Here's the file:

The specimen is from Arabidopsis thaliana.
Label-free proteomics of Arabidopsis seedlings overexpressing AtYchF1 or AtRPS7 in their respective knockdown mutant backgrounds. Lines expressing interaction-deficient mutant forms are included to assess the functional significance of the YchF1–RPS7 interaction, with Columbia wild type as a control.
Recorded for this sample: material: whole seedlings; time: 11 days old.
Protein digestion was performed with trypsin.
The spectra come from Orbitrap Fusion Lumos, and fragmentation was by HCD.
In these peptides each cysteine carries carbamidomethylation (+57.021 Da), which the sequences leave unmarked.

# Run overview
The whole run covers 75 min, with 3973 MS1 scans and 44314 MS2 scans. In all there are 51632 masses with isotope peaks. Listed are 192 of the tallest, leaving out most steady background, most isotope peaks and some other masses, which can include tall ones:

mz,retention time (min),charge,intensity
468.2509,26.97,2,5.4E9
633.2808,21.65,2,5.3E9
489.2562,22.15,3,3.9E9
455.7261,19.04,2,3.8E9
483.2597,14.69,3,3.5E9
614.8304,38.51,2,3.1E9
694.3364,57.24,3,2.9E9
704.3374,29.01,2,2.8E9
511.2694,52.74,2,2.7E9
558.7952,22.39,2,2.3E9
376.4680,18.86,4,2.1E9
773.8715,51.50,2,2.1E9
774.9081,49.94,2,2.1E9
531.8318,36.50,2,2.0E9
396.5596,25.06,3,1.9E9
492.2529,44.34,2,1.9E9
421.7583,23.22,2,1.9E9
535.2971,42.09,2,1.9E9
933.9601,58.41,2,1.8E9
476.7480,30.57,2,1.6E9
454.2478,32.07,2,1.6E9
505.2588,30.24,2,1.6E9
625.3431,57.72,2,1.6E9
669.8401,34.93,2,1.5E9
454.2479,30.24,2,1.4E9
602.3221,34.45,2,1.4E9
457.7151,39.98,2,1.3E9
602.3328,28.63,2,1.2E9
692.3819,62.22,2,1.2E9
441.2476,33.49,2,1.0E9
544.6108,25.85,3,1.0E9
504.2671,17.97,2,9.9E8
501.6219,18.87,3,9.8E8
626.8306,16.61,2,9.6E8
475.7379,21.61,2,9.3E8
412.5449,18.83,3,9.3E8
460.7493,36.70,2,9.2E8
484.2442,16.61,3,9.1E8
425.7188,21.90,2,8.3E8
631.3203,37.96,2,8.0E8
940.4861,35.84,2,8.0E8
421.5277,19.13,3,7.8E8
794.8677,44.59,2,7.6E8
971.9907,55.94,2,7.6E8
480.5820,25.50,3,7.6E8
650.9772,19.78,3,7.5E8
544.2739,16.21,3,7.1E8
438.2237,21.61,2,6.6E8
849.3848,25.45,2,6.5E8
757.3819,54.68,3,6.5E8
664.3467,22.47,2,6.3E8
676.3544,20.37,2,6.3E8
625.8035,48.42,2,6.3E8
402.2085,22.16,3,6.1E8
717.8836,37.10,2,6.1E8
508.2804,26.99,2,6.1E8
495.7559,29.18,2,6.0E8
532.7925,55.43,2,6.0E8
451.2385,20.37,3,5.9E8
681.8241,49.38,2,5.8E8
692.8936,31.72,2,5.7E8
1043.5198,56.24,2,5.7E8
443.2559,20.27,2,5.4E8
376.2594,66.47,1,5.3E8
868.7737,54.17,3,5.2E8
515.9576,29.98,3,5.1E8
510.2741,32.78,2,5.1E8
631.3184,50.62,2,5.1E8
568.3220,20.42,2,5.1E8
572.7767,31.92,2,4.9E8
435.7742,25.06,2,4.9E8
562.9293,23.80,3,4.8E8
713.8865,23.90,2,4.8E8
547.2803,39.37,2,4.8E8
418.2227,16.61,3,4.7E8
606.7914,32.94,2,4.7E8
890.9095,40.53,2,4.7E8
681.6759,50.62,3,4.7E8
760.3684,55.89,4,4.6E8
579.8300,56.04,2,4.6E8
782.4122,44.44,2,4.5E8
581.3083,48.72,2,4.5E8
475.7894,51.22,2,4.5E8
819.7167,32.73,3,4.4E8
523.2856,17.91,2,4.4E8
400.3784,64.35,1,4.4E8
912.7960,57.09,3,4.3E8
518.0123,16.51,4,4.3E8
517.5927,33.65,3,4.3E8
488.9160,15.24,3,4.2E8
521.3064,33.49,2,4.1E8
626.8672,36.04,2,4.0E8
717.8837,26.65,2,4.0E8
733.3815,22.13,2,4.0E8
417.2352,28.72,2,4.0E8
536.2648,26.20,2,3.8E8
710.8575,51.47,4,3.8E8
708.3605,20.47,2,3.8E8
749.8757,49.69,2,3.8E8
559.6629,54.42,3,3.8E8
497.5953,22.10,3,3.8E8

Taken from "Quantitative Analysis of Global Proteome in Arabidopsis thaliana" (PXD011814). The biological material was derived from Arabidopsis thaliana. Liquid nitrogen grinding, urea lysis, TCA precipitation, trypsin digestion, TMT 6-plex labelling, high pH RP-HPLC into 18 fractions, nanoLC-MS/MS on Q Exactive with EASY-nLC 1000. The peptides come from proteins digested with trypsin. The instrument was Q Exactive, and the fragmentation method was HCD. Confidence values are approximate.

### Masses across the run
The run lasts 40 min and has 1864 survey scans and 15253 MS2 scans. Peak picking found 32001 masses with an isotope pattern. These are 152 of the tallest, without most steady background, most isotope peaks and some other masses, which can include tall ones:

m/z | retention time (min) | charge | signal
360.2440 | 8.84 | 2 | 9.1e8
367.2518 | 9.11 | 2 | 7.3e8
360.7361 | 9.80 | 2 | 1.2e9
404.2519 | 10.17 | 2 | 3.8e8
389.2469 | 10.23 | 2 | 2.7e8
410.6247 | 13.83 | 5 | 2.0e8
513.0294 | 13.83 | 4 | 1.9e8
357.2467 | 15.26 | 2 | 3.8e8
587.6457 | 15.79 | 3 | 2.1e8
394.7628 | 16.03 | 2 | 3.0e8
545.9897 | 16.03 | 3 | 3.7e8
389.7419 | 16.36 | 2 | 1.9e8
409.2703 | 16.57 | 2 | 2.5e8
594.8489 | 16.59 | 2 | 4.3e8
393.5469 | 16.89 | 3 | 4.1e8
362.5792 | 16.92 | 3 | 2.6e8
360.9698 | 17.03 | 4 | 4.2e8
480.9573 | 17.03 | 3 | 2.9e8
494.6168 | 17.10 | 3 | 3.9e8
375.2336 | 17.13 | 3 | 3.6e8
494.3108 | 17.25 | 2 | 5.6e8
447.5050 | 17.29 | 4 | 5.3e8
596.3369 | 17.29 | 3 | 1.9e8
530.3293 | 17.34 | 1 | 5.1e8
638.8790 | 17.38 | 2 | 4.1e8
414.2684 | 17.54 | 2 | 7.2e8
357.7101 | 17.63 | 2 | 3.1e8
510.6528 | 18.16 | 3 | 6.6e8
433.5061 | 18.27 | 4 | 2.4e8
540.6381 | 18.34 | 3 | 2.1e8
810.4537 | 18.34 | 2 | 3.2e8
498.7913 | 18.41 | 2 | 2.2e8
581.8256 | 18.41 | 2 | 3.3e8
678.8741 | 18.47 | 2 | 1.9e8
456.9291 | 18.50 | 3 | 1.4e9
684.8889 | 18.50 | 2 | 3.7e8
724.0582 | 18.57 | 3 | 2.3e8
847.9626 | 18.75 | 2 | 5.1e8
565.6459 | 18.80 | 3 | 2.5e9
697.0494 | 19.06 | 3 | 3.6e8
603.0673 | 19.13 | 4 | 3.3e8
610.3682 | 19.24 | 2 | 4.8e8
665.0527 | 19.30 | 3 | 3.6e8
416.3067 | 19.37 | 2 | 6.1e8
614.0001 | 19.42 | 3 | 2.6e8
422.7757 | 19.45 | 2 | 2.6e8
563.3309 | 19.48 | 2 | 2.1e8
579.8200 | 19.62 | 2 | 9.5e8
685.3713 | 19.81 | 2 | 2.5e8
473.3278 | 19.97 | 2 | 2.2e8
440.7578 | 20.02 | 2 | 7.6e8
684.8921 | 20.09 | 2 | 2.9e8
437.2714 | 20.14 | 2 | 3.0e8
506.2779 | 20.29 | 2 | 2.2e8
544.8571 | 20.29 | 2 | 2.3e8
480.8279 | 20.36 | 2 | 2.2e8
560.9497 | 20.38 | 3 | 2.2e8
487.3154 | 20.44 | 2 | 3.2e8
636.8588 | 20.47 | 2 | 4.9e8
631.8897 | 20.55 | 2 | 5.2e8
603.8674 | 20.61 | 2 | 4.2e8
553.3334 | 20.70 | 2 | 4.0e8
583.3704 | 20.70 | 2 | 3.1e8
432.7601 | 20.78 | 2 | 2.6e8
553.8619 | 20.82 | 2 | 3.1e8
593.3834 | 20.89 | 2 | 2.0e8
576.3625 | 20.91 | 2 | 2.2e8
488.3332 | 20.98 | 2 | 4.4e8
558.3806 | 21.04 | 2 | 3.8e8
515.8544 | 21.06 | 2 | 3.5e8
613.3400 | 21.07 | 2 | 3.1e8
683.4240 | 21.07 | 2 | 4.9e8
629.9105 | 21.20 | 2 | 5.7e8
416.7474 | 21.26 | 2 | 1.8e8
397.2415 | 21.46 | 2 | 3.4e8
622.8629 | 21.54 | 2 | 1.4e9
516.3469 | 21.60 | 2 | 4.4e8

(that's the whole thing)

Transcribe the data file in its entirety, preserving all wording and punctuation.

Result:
The specimen is from Arabidopsis thaliana.
Label-free proteomics of Arabidopsis seedlings overexpressing AtYchF1 or AtRPS7 in their respective knockdown mutant backgrounds. Lines expressing interaction-deficient mutant forms are included to assess the functional significance of the YchF1–RPS7 interaction, with Columbia wild type as a control.
Recorded for this sample: material: whole seedlings; time: 11 days old.
Protein digestion was performed with trypsin.
The spectra come from Orbitrap Fusion Lumos, and fragmentation was by HCD.
In these peptides each cysteine carries carbamidomethylation (+57.021 Da), which the sequences leave unmarked.

# Run overview
The whole run covers 75 min, with 3973 MS1 scans and 44314 MS2 scans. In all there are 51632 masses with isotope peaks. Listed are 192 of the tallest, leaving out most steady background, most isotope peaks and some other masses, which can include tall ones:

mz,retention time (min),charge,intensity
468.2509,26.97,2,5.4E9
633.2808,21.65,2,5.3E9
489.2562,22.15,3,3.9E9
455.7261,19.04,2,3.8E9
483.2597,14.69,3,3.5E9
614.8304,38.51,2,3.1E9
694.3364,57.24,3,2.9E9
704.3374,29.01,2,2.8E9
511.2694,52.74,2,2.7E9
558.7952,22.39,2,2.3E9
376.4680,18.86,4,2.1E9
773.8715,51.50,2,2.1E9
774.9081,49.94,2,2.1E9
531.8318,36.50,2,2.0E9
396.5596,25.06,3,1.9E9
492.2529,44.34,2,1.9E9
421.7583,23.22,2,1.9E9
535.2971,42.09,2,1.9E9
933.9601,58.41,2,1.8E9
476.7480,30.57,2,1.6E9
454.2478,32.07,2,1.6E9
505.2588,30.24,2,1.6E9
625.3431,57.72,2,1.6E9
669.8401,34.93,2,1.5E9
454.2479,30.24,2,1.4E9
602.3221,34.45,2,1.4E9
457.7151,39.98,2,1.3E9
602.3328,28.63,2,1.2E9
692.3819,62.22,2,1.2E9
441.2476,33.49,2,1.0E9
544.6108,25.85,3,1.0E9
504.2671,17.97,2,9.9E8
501.6219,18.87,3,9.8E8
626.8306,16.61,2,9.6E8
475.7379,21.61,2,9.3E8
412.5449,18.83,3,9.3E8
460.7493,36.70,2,9.2E8
484.2442,16.61,3,9.1E8
425.7188,21.90,2,8.3E8
631.3203,37.96,2,8.0E8
940.4861,35.84,2,8.0E8
421.5277,19.13,3,7.8E8
794.8677,44.59,2,7.6E8
971.9907,55.94,2,7.6E8
480.5820,25.50,3,7.6E8
650.9772,19.78,3,7.5E8
544.2739,16.21,3,7.1E8
438.2237,21.61,2,6.6E8
849.3848,25.45,2,6.5E8
757.3819,54.68,3,6.5E8
664.3467,22.47,2,6.3E8
676.3544,20.37,2,6.3E8
625.8035,48.42,2,6.3E8
402.2085,22.16,3,6.1E8
717.8836,37.10,2,6.1E8
508.2804,26.99,2,6.1E8
495.7559,29.18,2,6.0E8
532.7925,55.43,2,6.0E8
451.2385,20.37,3,5.9E8
681.8241,49.38,2,5.8E8
692.8936,31.72,2,5.7E8
1043.5198,56.24,2,5.7E8
443.2559,20.27,2,5.4E8
376.2594,66.47,1,5.3E8
868.7737,54.17,3,5.2E8
515.9576,29.98,3,5.1E8
510.2741,32.78,2,5.1E8
631.3184,50.62,2,5.1E8
568.3220,20.42,2,5.1E8
572.7767,31.92,2,4.9E8
435.7742,25.06,2,4.9E8
562.9293,23.80,3,4.8E8
713.8865,23.90,2,4.8E8
547.2803,39.37,2,4.8E8
418.2227,16.61,3,4.7E8
606.7914,32.94,2,4.7E8
890.9095,40.53,2,4.7E8
681.6759,50.62,3,4.7E8
760.3684,55.89,4,4.6E8
579.8300,56.04,2,4.6E8
782.4122,44.44,2,4.5E8
581.3083,48.72,2,4.5E8
475.7894,51.22,2,4.5E8
819.7167,32.73,3,4.4E8
523.2856,17.91,2,4.4E8
400.3784,64.35,1,4.4E8
912.7960,57.09,3,4.3E8
518.0123,16.51,4,4.3E8
517.5927,33.65,3,4.3E8
488.9160,15.24,3,4.2E8
521.3064,33.49,2,4.1E8
626.8672,36.04,2,4.0E8
717.8837,26.65,2,4.0E8
733.3815,22.13,2,4.0E8
417.2352,28.72,2,4.0E8
536.2648,26.20,2,3.8E8
710.8575,51.47,4,3.8E8
708.3605,20.47,2,3.8E8
749.8757,49.69,2,3.8E8
559.6629,54.42,3,3.8E8
497.5953,22.10,3,3.8E8

Taken from "Quantitative Analysis of Global Proteome in Arabidopsis thaliana" (PXD011814). The biological material was derived from Arabidopsis thaliana. Liquid nitrogen grinding, urea lysis, TCA precipitation, trypsin digestion, TMT 6-plex labelling, high pH RP-HPLC into 18 fractions, nanoLC-MS/MS on Q Exactive with EASY-nLC 1000. The peptides come from proteins digested with trypsin. The instrument was Q Exactive, and the fragmentation method was HCD. Confidence values are approximate.

### Masses across the run
The run lasts 40 min and has 1864 survey scans and 15253 MS2 scans. Peak picking found 32001 masses with an isotope pattern. These are 152 of the tallest, without most steady background, most isotope peaks and some other masses, which can include tall ones:

m/z | retention time (min) | charge | signal
360.2440 | 8.84 | 2 | 9.1e8
367.2518 | 9.11 | 2 | 7.3e8
360.7361 | 9.80 | 2 | 1.2e9
404.2519 | 10.17 | 2 | 3.8e8
389.2469 | 10.23 | 2 | 2.7e8
410.6247 | 13.83 | 5 | 2.0e8
513.0294 | 13.83 | 4 | 1.9e8
357.2467 | 15.26 | 2 | 3.8e8
587.6457 | 15.79 | 3 | 2.1e8
394.7628 | 16.03 | 2 | 3.0e8
545.9897 | 16.03 | 3 | 3.7e8
389.7419 | 16.36 | 2 | 1.9e8
409.2703 | 16.57 | 2 | 2.5e8
594.8489 | 16.59 | 2 | 4.3e8
393.5469 | 16.89 | 3 | 4.1e8
362.5792 | 16.92 | 3 | 2.6e8
360.9698 | 17.03 | 4 | 4.2e8
480.9573 | 17.03 | 3 | 2.9e8
494.6168 | 17.10 | 3 | 3.9e8
375.2336 | 17.13 | 3 | 3.6e8
494.3108 | 17.25 | 2 | 5.6e8
447.5050 | 17.29 | 4 | 5.3e8
596.3369 | 17.29 | 3 | 1.9e8
530.3293 | 17.34 | 1 | 5.1e8
638.8790 | 17.38 | 2 | 4.1e8
414.2684 | 17.54 | 2 | 7.2e8
357.7101 | 17.63 | 2 | 3.1e8
510.6528 | 18.16 | 3 | 6.6e8
433.5061 | 18.27 | 4 | 2.4e8
540.6381 | 18.34 | 3 | 2.1e8
810.4537 | 18.34 | 2 | 3.2e8
498.7913 | 18.41 | 2 | 2.2e8
581.8256 | 18.41 | 2 | 3.3e8
678.8741 | 18.47 | 2 | 1.9e8
456.9291 | 18.50 | 3 | 1.4e9
684.8889 | 18.50 | 2 | 3.7e8
724.0582 | 18.57 | 3 | 2.3e8
847.9626 | 18.75 | 2 | 5.1e8
565.6459 | 18.80 | 3 | 2.5e9
697.0494 | 19.06 | 3 | 3.6e8
603.0673 | 19.13 | 4 | 3.3e8
610.3682 | 19.24 | 2 | 4.8e8
665.0527 | 19.30 | 3 | 3.6e8
416.3067 | 19.37 | 2 | 6.1e8
614.0001 | 19.42 | 3 | 2.6e8
422.7757 | 19.45 | 2 | 2.6e8
563.3309 | 19.48 | 2 | 2.1e8
579.8200 | 19.62 | 2 | 9.5e8
685.3713 | 19.81 | 2 | 2.5e8
473.3278 | 19.97 | 2 | 2.2e8
440.7578 | 20.02 | 2 | 7.6e8
684.8921 | 20.09 | 2 | 2.9e8
437.2714 | 20.14 | 2 | 3.0e8
506.2779 | 20.29 | 2 | 2.2e8
544.8571 | 20.29 | 2 | 2.3e8
480.8279 | 20.36 | 2 | 2.2e8
560.9497 | 20.38 | 3 | 2.2e8
487.3154 | 20.44 | 2 | 3.2e8
636.8588 | 20.47 | 2 | 4.9e8
631.8897 | 20.55 | 2 | 5.2e8
603.8674 | 20.61 | 2 | 4.2e8
553.3334 | 20.70 | 2 | 4.0e8
583.3704 | 20.70 | 2 | 3.1e8
432.7601 | 20.78 | 2 | 2.6e8
553.8619 | 20.82 | 2 | 3.1e8
593.3834 | 20.89 | 2 | 2.0e8
576.3625 | 20.91 | 2 | 2.2e8
488.3332 | 20.98 | 2 | 4.4e8
558.3806 | 21.04 | 2 | 3.8e8
515.8544 | 21.06 | 2 | 3.5e8
613.3400 | 21.07 | 2 | 3.1e8
683.4240 | 21.07 | 2 | 4.9e8
629.9105 | 21.20 | 2 | 5.7e8
416.7474 | 21.26 | 2 | 1.8e8
397.2415 | 21.46 | 2 | 3.4e8
622.8629 | 21.54 | 2 | 1.4e9
516.3469 | 21.60 | 2 | 4.4e8